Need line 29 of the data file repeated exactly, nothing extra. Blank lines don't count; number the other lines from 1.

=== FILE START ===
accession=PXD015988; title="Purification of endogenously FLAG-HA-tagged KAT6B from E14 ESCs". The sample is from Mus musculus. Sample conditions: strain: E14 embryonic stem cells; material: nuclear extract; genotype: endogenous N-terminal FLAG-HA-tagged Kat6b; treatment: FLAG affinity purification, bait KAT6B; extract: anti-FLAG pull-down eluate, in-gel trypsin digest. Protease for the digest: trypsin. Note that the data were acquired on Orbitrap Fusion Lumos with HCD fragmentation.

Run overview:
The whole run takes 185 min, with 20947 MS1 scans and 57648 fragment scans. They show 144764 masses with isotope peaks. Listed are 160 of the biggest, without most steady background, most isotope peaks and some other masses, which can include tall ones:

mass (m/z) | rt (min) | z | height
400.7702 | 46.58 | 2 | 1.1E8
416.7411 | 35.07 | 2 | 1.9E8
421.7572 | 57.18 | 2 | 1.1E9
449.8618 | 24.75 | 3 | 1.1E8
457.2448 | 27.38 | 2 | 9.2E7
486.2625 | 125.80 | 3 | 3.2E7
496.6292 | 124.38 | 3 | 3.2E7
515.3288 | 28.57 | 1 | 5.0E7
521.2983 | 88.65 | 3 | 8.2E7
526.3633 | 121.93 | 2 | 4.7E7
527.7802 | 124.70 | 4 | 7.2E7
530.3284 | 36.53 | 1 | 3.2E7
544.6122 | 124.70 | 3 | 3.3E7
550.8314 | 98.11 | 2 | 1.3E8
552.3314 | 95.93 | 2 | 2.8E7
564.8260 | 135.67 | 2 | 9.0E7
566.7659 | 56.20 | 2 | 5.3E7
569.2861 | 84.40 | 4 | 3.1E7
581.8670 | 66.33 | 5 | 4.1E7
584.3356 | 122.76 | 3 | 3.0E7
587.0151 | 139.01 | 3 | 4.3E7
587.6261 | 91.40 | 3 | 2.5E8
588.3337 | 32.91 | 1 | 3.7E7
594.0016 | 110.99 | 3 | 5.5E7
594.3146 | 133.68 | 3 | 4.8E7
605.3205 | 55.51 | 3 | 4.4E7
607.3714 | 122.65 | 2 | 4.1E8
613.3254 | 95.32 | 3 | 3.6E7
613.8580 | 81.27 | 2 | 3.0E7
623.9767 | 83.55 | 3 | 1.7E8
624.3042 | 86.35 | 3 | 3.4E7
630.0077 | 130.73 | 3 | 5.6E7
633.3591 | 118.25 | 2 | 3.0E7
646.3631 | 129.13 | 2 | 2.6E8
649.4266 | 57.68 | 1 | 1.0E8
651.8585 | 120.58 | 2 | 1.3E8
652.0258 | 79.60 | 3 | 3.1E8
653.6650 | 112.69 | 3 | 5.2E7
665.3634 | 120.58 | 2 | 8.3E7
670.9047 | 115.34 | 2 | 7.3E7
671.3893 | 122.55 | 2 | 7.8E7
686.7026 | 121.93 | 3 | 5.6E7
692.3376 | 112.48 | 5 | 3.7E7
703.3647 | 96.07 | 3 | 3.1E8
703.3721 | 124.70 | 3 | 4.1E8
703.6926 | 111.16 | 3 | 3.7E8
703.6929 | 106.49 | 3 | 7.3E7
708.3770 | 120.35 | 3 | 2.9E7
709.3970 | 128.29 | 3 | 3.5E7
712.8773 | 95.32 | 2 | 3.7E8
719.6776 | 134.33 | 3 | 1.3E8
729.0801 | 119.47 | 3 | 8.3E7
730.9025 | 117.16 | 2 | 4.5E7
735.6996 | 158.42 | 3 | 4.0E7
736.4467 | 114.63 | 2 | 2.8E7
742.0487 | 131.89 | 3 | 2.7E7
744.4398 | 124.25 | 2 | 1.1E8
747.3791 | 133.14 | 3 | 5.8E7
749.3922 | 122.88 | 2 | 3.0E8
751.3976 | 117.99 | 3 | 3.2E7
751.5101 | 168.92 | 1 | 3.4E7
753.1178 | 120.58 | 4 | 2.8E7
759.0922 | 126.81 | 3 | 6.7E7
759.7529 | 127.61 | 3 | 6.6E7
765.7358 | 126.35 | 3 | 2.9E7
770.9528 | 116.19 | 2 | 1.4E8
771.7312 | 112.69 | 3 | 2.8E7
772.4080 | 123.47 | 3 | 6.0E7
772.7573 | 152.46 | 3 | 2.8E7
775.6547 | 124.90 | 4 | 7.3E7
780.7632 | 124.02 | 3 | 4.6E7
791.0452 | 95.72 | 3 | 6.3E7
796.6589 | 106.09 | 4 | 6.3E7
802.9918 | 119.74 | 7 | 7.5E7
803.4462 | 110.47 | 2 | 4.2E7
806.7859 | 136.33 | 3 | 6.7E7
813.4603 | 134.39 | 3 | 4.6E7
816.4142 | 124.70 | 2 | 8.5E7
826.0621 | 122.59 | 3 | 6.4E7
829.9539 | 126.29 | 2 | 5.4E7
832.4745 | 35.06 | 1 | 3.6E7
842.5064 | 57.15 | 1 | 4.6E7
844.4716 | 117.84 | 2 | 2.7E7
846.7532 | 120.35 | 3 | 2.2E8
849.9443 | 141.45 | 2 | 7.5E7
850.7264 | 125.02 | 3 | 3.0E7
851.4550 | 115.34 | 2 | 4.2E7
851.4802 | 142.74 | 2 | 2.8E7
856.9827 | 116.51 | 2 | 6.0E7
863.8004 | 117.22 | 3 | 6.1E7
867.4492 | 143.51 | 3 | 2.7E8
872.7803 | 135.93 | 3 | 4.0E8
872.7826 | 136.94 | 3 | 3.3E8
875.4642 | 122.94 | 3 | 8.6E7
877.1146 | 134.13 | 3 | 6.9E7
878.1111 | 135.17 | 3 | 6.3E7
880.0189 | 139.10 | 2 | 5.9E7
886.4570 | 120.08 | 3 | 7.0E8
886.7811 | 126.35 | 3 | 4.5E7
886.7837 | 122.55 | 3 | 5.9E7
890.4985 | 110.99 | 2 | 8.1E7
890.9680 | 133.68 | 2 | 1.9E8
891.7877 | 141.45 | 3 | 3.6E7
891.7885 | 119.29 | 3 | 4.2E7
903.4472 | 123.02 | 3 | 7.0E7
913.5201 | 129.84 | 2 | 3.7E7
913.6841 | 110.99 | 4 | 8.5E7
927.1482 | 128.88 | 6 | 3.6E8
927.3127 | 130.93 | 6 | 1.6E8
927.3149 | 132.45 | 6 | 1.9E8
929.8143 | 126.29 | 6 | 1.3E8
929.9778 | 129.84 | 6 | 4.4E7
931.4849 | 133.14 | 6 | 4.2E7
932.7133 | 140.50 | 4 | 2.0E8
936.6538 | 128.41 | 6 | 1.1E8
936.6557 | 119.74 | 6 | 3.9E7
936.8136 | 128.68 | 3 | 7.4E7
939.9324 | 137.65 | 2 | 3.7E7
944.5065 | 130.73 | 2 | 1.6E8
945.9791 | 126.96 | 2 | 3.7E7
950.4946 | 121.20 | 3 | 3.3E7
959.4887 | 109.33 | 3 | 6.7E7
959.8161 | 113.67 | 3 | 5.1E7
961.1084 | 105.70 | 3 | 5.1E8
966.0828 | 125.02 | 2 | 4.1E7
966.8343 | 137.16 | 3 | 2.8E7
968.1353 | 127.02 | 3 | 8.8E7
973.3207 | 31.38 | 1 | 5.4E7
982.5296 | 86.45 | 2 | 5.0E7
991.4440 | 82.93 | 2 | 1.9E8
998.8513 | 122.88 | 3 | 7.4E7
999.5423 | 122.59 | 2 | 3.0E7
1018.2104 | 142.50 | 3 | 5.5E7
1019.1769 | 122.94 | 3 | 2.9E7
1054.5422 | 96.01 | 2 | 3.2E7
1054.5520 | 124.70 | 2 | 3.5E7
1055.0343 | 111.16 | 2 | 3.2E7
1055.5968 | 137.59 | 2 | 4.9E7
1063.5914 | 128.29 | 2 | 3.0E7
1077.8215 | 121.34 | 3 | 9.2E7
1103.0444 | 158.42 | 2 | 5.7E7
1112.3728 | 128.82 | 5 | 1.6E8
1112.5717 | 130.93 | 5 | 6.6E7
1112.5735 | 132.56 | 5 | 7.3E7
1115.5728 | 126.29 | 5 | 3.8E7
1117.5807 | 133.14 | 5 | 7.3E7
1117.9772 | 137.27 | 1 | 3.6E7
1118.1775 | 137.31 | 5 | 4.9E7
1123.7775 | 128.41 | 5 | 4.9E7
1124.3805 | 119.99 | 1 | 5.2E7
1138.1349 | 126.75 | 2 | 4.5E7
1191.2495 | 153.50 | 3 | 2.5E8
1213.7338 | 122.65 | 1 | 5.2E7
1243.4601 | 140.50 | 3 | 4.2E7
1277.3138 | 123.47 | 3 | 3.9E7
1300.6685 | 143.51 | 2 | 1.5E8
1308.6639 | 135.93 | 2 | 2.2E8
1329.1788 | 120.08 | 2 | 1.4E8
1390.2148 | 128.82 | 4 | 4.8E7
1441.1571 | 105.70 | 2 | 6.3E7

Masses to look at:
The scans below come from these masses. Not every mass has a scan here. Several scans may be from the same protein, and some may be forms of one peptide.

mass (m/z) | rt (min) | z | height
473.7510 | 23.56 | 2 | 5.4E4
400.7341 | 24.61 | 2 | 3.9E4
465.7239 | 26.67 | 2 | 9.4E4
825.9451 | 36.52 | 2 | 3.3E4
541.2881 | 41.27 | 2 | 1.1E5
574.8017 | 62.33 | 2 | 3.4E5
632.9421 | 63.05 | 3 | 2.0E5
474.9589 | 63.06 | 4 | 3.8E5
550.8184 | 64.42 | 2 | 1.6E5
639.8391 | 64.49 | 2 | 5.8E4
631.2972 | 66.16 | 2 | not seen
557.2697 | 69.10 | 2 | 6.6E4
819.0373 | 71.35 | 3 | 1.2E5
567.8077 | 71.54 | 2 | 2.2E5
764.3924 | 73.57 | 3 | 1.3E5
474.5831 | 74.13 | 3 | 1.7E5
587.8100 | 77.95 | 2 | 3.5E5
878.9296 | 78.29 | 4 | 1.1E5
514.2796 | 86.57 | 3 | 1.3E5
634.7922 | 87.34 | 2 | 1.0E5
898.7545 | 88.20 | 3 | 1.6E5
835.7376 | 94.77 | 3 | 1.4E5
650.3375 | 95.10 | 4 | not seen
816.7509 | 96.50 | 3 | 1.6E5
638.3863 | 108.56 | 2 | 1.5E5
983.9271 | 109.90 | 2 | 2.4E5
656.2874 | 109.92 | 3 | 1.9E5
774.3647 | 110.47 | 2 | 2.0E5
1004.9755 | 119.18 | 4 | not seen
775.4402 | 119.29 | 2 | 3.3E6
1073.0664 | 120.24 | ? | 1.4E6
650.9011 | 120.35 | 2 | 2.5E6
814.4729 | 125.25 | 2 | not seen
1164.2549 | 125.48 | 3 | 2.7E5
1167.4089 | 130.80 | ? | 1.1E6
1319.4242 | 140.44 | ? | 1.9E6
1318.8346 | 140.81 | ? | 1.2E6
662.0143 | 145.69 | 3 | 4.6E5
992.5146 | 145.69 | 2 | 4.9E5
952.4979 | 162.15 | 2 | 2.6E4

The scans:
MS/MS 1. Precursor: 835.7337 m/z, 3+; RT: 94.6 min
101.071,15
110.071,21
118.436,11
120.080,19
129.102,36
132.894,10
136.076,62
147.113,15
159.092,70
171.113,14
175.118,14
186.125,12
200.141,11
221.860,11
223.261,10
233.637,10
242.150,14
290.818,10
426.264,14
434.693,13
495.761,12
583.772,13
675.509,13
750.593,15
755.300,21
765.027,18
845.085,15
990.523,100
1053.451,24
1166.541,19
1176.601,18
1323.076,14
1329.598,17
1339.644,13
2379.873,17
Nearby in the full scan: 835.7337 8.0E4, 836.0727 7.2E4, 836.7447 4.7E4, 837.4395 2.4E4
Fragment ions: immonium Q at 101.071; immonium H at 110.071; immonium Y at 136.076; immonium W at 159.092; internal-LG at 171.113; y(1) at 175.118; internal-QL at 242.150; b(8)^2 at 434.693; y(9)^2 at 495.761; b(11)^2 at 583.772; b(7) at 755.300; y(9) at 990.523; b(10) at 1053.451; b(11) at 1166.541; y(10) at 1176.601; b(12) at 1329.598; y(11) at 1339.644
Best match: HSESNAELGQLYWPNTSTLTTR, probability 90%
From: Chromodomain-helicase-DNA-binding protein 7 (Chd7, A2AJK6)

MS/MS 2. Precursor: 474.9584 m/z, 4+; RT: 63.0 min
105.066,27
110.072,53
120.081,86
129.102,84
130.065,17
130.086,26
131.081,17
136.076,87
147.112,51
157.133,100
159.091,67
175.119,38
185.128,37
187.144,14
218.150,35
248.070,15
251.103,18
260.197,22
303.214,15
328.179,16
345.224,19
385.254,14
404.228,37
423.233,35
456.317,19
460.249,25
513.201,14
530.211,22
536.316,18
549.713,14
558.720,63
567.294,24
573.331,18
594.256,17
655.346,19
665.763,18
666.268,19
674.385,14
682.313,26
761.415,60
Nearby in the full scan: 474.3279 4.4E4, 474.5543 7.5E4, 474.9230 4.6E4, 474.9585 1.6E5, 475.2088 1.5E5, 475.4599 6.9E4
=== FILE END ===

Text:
594.3146 | 133.68 | 3 | 4.8E7